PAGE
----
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How to Get Great Results by Emailing your Resume, in 6 Simple Steps

It’s cheaper and faster than snail mail, saves you paper and ink, and works just as well, all things being equal. It’s the emailed resume, and though it’s easy, it’s also easy to commit a few errors if you’re not careful – errors that may well sink your pursuit of a position.

Here are six simple steps to follow to keep your resume emailing on the right track.

1. Don’t send to the “” email address, if possible.

Make a couple of calls and ask to whom you could send your resume directly. It’s a bit of a double-edged sword: On the one hand, you’re applying for a management position, which means you shouldn’t have to be dug out of the entry level resumes coming in ten times more often. On the other hand, hiring managers delegate the screening of resumes to administrators, junior folks, and HR staff, so you might hit a brick wall there. Try it, and if it’s no dice, just follow their procedure.

2. Send from a regularly-named (not a funnily-named) email address.

Home email addresses are just fine, but don’t send from an address like “” Use a variation on your name, like,, etc. And make sure it includes your full last name, for ease of the receiver’s reference.

3. Be crystal clear in your subject line.

Between spam filters and overloaded resume screeners, you want to make things as easy as possible. Reference the position, your name, and the fact that you’re sending a resume – i.e., “Allen Butler’s resume for the VP, Consumer Packaged Goods opening.”

4. Paste your resume straight into the body of the email.

Virus scanners are just as aggressive as spam filters, so just don’t send an attachment unless you’re asked to. And if you’ve got some special formatting in the MS Word version of your resume, do a Google search on re-formatting for resumes to help you present your resume professionally via text-based email, regardless of formatting.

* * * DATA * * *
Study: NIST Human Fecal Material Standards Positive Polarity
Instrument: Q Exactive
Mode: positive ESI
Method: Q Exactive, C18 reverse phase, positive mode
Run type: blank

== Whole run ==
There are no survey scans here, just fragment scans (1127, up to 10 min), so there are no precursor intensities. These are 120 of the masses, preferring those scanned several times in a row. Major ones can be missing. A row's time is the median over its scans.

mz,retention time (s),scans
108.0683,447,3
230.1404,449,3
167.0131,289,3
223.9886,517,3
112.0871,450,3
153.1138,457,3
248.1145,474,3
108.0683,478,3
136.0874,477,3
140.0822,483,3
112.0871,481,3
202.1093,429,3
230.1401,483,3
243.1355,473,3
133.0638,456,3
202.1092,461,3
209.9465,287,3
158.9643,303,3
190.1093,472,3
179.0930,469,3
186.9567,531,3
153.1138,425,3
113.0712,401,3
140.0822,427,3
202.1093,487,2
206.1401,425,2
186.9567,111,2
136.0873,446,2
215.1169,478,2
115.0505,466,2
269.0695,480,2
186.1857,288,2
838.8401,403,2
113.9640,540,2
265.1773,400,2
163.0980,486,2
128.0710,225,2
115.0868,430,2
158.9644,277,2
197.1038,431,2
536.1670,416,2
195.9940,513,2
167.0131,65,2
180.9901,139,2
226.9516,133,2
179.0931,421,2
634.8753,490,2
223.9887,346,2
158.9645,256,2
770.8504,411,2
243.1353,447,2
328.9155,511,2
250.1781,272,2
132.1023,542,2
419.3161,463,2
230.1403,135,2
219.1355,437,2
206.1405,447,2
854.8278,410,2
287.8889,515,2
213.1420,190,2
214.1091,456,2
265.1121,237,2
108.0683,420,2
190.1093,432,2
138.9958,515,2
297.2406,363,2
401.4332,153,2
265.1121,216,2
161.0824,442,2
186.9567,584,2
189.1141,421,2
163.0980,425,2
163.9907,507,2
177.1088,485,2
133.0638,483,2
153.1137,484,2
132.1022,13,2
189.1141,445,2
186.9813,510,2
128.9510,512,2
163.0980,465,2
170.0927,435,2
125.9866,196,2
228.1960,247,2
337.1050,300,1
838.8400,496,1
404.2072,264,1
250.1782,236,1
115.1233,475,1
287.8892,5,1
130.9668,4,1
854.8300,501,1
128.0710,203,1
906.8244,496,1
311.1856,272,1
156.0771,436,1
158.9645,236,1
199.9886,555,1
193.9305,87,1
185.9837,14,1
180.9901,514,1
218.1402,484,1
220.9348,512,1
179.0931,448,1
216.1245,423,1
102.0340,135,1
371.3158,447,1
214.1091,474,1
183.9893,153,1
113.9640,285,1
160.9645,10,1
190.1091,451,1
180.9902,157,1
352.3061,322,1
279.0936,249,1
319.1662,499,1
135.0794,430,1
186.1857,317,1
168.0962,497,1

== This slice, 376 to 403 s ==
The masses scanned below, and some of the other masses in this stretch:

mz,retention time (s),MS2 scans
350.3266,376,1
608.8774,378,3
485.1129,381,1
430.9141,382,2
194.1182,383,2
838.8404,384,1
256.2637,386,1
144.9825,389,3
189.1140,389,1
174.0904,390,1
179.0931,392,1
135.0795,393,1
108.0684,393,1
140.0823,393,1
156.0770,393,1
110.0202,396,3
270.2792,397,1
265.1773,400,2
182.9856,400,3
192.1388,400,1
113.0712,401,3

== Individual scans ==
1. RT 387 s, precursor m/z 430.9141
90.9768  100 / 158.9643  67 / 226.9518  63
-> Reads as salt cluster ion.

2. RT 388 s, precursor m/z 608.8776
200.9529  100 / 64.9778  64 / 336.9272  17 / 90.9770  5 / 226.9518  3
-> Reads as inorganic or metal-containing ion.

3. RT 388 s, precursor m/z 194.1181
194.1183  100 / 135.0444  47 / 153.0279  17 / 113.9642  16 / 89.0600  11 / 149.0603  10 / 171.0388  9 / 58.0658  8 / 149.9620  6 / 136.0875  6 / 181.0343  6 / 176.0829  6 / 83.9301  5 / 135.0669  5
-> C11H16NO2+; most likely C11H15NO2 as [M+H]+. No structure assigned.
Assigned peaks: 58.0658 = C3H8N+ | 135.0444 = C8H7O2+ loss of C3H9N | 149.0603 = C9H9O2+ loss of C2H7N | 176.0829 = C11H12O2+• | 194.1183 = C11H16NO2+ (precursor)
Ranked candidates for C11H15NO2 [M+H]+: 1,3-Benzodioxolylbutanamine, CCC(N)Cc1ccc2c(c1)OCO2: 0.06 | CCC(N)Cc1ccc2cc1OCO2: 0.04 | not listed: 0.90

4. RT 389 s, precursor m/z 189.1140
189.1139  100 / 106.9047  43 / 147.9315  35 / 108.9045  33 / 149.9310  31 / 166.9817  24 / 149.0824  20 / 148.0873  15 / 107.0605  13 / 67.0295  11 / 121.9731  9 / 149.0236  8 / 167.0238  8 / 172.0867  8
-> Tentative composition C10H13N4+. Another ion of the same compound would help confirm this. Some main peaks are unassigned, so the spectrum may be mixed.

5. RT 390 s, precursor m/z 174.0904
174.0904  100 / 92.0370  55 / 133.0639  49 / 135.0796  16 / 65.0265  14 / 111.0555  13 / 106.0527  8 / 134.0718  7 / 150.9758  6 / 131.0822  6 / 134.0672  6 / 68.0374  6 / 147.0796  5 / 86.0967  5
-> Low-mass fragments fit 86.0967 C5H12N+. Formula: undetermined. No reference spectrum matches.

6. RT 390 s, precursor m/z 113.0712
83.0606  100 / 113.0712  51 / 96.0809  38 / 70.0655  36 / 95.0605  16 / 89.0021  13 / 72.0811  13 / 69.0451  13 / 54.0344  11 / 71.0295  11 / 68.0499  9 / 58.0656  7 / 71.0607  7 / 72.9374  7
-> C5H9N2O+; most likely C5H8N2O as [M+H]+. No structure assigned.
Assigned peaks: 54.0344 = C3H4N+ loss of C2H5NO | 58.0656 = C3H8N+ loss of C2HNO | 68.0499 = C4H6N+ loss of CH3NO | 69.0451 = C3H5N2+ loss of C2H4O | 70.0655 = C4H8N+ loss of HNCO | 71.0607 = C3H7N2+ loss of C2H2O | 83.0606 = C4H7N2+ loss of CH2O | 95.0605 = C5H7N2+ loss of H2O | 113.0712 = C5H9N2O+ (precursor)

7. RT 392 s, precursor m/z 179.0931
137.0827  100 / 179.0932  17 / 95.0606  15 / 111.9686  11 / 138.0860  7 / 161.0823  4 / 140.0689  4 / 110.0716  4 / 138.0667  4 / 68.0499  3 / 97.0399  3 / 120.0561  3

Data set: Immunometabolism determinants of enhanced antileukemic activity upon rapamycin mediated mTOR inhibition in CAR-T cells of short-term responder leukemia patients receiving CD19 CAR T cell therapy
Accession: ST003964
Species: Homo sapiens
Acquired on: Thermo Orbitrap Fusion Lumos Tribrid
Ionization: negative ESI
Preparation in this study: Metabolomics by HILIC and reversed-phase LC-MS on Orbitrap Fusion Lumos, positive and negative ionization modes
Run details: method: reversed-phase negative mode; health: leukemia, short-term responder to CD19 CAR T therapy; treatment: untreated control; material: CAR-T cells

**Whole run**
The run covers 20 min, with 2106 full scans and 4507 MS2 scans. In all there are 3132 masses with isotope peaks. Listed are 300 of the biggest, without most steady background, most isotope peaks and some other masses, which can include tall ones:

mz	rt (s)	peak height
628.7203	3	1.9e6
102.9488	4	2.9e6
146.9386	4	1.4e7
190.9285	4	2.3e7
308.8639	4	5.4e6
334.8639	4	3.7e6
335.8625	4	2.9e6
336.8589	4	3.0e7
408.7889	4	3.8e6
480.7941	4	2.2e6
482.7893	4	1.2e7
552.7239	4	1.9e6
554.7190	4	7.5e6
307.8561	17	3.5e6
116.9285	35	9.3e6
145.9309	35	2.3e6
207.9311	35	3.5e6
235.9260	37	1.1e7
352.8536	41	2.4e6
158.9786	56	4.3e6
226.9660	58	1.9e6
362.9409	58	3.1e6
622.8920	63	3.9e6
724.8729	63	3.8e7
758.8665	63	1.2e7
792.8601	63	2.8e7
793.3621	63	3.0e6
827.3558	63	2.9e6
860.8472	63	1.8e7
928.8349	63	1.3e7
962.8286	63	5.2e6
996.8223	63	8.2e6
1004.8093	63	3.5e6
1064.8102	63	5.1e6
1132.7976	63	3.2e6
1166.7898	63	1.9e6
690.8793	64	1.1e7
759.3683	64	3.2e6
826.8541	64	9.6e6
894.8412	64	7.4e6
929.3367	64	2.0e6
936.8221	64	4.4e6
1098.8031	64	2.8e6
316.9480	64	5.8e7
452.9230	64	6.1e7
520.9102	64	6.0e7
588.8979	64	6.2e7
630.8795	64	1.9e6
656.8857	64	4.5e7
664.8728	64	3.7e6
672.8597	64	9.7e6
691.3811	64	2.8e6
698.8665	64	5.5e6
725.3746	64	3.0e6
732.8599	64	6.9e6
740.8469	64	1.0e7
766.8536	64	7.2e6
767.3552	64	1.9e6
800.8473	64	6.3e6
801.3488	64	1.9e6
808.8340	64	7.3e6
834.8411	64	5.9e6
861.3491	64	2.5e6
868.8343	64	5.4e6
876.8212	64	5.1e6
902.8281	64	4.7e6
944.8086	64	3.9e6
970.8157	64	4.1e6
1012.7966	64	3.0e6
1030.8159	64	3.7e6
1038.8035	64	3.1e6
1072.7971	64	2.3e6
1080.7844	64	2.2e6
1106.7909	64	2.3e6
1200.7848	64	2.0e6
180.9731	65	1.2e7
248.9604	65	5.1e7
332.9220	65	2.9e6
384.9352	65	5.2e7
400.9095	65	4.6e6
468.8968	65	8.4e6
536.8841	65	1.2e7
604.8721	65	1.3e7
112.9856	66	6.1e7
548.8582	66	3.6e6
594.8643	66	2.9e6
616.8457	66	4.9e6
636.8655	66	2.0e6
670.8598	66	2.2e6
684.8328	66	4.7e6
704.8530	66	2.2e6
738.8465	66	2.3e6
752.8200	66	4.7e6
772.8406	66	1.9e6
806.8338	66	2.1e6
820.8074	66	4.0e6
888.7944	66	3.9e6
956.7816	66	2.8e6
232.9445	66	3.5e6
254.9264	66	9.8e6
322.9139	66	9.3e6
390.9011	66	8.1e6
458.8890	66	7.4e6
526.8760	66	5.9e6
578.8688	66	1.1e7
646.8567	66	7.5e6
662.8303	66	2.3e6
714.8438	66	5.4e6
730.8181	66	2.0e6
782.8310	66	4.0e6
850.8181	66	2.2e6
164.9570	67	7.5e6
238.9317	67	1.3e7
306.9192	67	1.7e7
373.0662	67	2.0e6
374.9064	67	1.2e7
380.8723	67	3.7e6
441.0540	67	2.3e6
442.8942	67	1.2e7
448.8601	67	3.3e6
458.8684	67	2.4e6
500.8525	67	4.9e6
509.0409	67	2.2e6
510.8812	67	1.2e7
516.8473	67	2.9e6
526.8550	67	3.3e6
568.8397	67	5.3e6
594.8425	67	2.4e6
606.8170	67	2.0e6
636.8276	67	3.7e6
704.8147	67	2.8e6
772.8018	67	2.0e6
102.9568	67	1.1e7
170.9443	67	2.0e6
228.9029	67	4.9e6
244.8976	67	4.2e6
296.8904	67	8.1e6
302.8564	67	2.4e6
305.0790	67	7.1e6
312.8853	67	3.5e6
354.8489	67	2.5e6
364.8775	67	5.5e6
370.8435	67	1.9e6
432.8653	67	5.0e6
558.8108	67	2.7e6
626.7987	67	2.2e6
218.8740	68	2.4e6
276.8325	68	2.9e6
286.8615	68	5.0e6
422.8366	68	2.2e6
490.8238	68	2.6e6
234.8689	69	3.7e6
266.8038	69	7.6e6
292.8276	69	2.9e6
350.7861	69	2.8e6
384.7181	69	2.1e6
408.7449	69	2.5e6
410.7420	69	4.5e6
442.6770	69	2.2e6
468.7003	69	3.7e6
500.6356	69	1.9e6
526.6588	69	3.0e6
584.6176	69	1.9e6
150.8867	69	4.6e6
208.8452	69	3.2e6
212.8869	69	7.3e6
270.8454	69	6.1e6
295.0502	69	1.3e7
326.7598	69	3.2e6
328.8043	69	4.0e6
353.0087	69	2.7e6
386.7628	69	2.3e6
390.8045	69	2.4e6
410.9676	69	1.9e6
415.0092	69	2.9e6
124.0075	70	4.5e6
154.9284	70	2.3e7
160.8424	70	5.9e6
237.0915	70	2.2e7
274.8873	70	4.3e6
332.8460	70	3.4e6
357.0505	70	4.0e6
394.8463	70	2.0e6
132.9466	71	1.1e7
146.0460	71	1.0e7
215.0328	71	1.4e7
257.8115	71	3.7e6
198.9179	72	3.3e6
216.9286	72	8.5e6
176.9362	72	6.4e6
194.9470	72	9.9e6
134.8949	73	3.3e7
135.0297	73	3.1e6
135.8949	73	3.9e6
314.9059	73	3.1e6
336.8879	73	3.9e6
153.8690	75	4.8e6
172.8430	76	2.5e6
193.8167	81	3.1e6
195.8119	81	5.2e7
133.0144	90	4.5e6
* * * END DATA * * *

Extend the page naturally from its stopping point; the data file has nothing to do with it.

5. Don’t write your resume email as fast as you would a regular email.

No need to be stiltedly formal with your language. Just take as much care with the writing of your email as you would with your resume and cover letter. Re-read, out loud, and check for spelling errors before sending.

6. Don’t let it end when you click “Send.”

Whoever your contact was from step 1, give them a call in a few days to confirm their receipt, and make it easy for them to take the next step with you – giving you the interview.

Of course, using a resume distribution service takes a lot of the wrinkles out of the process. But if you find a job opportunity on your own that you want to approach, this guide should help you get off on the right foot.

Allen Voivod is the Chief Blogger for, the leading resume distribution resource for managers, executives, and professionals looking to accelerate their job search results. Get the attention of thousands of hiring agents with the largest and most frequently updated recruiter database on the web, and dive into a wealth of immediately useful career articles and blog posts – all at!

Image taken on 2009-09-28 15:23:54. Image Source. (Used with permission)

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